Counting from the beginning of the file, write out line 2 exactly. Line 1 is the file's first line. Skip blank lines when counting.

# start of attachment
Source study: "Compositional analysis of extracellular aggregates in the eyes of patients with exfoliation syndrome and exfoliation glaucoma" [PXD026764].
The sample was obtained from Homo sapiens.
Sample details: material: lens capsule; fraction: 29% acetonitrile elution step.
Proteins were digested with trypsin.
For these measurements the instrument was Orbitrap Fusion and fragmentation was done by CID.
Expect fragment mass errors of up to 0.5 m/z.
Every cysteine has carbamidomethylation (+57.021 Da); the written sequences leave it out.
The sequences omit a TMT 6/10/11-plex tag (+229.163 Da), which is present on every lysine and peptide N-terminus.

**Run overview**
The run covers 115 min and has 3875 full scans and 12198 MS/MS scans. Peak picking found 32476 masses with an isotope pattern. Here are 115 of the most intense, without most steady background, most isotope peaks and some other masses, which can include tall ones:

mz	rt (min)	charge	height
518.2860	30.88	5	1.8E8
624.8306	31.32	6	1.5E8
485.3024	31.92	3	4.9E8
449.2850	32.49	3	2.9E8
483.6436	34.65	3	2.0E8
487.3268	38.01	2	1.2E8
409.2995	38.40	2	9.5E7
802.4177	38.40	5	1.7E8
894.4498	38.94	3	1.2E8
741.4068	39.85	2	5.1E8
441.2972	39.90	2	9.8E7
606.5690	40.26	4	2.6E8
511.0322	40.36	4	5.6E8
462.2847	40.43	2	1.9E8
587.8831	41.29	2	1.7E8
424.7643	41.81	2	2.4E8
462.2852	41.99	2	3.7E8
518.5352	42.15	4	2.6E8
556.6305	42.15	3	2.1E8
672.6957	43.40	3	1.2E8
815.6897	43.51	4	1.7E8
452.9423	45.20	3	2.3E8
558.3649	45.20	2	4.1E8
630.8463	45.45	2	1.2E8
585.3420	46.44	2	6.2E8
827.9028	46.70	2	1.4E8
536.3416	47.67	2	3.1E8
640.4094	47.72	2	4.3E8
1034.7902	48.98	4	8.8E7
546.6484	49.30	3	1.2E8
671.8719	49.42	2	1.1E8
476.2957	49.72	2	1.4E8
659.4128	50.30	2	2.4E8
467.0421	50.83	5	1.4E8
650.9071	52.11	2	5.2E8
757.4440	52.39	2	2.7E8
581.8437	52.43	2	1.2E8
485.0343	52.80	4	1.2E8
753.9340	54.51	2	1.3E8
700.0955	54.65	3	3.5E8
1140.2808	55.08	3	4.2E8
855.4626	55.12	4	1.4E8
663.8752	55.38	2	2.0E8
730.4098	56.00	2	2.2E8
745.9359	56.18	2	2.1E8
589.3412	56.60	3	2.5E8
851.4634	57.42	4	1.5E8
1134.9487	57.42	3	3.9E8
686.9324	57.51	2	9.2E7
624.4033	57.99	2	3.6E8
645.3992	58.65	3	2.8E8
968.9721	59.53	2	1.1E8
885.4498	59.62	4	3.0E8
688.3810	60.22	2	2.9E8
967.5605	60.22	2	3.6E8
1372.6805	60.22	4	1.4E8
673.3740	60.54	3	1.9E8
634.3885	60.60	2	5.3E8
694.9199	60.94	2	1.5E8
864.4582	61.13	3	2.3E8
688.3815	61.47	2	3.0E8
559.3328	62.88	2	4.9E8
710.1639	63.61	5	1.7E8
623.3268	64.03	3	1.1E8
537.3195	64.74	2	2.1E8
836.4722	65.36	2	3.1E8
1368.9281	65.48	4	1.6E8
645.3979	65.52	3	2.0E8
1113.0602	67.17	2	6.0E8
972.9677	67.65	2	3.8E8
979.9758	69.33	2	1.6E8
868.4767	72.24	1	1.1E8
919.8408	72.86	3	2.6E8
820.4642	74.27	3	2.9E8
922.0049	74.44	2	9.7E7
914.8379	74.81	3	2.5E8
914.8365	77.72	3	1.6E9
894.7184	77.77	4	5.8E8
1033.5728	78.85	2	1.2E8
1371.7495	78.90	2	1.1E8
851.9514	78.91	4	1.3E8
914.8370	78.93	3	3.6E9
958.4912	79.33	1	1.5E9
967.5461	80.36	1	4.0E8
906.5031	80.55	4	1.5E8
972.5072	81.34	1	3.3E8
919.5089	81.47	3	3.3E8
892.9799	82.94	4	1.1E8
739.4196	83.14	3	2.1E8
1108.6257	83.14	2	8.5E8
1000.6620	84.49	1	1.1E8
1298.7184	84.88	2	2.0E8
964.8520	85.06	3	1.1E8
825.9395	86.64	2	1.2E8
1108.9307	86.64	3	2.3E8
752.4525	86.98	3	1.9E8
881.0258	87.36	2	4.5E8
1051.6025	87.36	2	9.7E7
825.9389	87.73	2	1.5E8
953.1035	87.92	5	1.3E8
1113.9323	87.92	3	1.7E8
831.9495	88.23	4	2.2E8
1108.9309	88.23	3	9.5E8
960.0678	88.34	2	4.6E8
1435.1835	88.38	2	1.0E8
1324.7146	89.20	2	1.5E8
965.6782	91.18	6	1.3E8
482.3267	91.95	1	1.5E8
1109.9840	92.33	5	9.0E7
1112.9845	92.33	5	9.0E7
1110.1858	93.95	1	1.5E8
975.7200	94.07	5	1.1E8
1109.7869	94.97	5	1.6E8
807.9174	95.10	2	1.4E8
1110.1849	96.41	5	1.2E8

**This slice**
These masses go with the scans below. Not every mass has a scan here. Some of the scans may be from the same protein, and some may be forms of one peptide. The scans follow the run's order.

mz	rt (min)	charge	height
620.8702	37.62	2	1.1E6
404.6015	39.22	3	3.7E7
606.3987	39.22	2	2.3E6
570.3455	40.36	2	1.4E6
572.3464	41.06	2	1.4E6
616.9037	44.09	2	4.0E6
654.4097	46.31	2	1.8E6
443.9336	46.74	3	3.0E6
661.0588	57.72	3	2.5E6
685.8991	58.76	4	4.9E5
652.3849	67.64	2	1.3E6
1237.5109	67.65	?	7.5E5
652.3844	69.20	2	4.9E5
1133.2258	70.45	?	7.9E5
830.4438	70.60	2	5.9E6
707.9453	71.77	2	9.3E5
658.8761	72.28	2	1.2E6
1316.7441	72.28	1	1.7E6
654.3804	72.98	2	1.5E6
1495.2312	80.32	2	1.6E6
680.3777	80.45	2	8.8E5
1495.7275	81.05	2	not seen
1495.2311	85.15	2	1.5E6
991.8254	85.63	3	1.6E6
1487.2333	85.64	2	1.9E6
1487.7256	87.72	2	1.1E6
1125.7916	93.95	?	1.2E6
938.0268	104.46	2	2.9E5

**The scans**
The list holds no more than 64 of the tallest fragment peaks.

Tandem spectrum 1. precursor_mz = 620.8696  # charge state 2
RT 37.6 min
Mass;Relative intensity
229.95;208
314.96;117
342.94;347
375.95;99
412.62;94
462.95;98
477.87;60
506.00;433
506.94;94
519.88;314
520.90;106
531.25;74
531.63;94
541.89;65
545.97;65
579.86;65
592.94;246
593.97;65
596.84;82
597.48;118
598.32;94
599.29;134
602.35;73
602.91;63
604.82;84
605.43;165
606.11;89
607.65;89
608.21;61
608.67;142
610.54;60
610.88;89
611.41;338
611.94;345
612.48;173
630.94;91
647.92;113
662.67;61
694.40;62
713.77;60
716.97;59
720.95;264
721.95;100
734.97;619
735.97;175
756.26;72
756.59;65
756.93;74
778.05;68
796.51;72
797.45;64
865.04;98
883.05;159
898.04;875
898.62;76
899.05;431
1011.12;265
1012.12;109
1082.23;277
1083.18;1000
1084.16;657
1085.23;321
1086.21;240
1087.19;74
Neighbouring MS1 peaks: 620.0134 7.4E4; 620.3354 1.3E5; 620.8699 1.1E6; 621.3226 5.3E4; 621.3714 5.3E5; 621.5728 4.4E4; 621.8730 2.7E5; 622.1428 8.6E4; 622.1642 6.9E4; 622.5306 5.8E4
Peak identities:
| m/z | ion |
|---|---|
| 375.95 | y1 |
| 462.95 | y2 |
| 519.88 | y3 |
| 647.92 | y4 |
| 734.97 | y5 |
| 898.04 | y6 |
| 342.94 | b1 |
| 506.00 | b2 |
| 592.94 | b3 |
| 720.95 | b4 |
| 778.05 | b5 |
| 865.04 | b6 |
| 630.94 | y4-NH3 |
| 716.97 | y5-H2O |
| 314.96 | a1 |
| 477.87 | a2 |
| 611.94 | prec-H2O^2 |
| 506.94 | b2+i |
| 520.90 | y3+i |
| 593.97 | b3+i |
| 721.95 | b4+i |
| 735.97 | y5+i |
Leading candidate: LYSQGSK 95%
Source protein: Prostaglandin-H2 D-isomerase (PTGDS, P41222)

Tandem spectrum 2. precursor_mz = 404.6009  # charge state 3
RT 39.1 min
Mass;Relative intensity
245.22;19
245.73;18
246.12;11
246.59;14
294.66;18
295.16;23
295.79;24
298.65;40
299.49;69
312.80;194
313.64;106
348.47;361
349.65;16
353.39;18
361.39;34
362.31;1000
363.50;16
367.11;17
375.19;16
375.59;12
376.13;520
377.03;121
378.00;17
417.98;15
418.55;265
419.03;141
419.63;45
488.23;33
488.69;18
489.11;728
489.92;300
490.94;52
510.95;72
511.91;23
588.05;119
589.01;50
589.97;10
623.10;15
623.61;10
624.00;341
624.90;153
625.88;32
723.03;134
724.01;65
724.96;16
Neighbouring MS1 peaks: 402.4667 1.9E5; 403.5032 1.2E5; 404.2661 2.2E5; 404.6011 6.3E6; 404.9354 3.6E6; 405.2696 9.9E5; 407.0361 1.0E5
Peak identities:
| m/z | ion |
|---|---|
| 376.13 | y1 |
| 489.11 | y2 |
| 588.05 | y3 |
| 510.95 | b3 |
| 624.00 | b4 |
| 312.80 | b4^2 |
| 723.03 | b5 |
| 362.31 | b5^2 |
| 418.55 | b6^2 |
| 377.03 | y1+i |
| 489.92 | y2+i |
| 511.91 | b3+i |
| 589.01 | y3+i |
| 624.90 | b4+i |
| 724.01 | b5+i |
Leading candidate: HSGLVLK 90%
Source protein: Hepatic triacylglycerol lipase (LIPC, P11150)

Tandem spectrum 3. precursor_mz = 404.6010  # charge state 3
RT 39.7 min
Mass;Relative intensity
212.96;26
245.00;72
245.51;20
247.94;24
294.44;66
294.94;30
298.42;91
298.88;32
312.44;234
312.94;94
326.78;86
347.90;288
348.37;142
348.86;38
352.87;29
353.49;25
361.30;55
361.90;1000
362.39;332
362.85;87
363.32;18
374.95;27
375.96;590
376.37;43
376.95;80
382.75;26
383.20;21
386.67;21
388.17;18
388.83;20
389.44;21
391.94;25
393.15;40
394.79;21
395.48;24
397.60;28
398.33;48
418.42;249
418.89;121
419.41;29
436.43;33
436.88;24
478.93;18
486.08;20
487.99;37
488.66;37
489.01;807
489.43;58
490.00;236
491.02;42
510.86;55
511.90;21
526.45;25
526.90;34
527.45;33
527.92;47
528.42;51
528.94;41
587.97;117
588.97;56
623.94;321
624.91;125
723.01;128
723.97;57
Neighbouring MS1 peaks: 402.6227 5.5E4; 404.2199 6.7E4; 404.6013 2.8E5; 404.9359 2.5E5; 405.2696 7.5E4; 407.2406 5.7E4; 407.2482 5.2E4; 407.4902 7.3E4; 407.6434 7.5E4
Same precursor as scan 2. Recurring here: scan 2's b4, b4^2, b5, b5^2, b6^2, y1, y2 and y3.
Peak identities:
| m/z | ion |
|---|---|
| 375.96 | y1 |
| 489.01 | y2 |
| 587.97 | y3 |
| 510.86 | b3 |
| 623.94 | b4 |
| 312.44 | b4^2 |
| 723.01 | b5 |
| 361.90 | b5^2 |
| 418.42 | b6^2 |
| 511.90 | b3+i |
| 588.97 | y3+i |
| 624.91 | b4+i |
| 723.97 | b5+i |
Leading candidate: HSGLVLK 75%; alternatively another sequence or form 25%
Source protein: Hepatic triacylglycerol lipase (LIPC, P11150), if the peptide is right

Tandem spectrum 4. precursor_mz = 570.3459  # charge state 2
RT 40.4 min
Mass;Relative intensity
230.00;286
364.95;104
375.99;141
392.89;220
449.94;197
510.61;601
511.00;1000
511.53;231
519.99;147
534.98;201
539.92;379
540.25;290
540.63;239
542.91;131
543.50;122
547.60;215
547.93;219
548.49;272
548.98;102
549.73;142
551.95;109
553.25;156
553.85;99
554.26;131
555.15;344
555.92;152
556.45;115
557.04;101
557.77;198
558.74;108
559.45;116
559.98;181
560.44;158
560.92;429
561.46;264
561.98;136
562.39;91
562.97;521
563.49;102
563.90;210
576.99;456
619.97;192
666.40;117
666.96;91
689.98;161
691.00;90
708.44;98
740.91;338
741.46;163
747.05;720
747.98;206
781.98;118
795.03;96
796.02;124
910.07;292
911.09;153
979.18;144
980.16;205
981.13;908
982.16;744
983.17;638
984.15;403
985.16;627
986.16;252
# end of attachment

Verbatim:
The sample was obtained from Homo sapiens.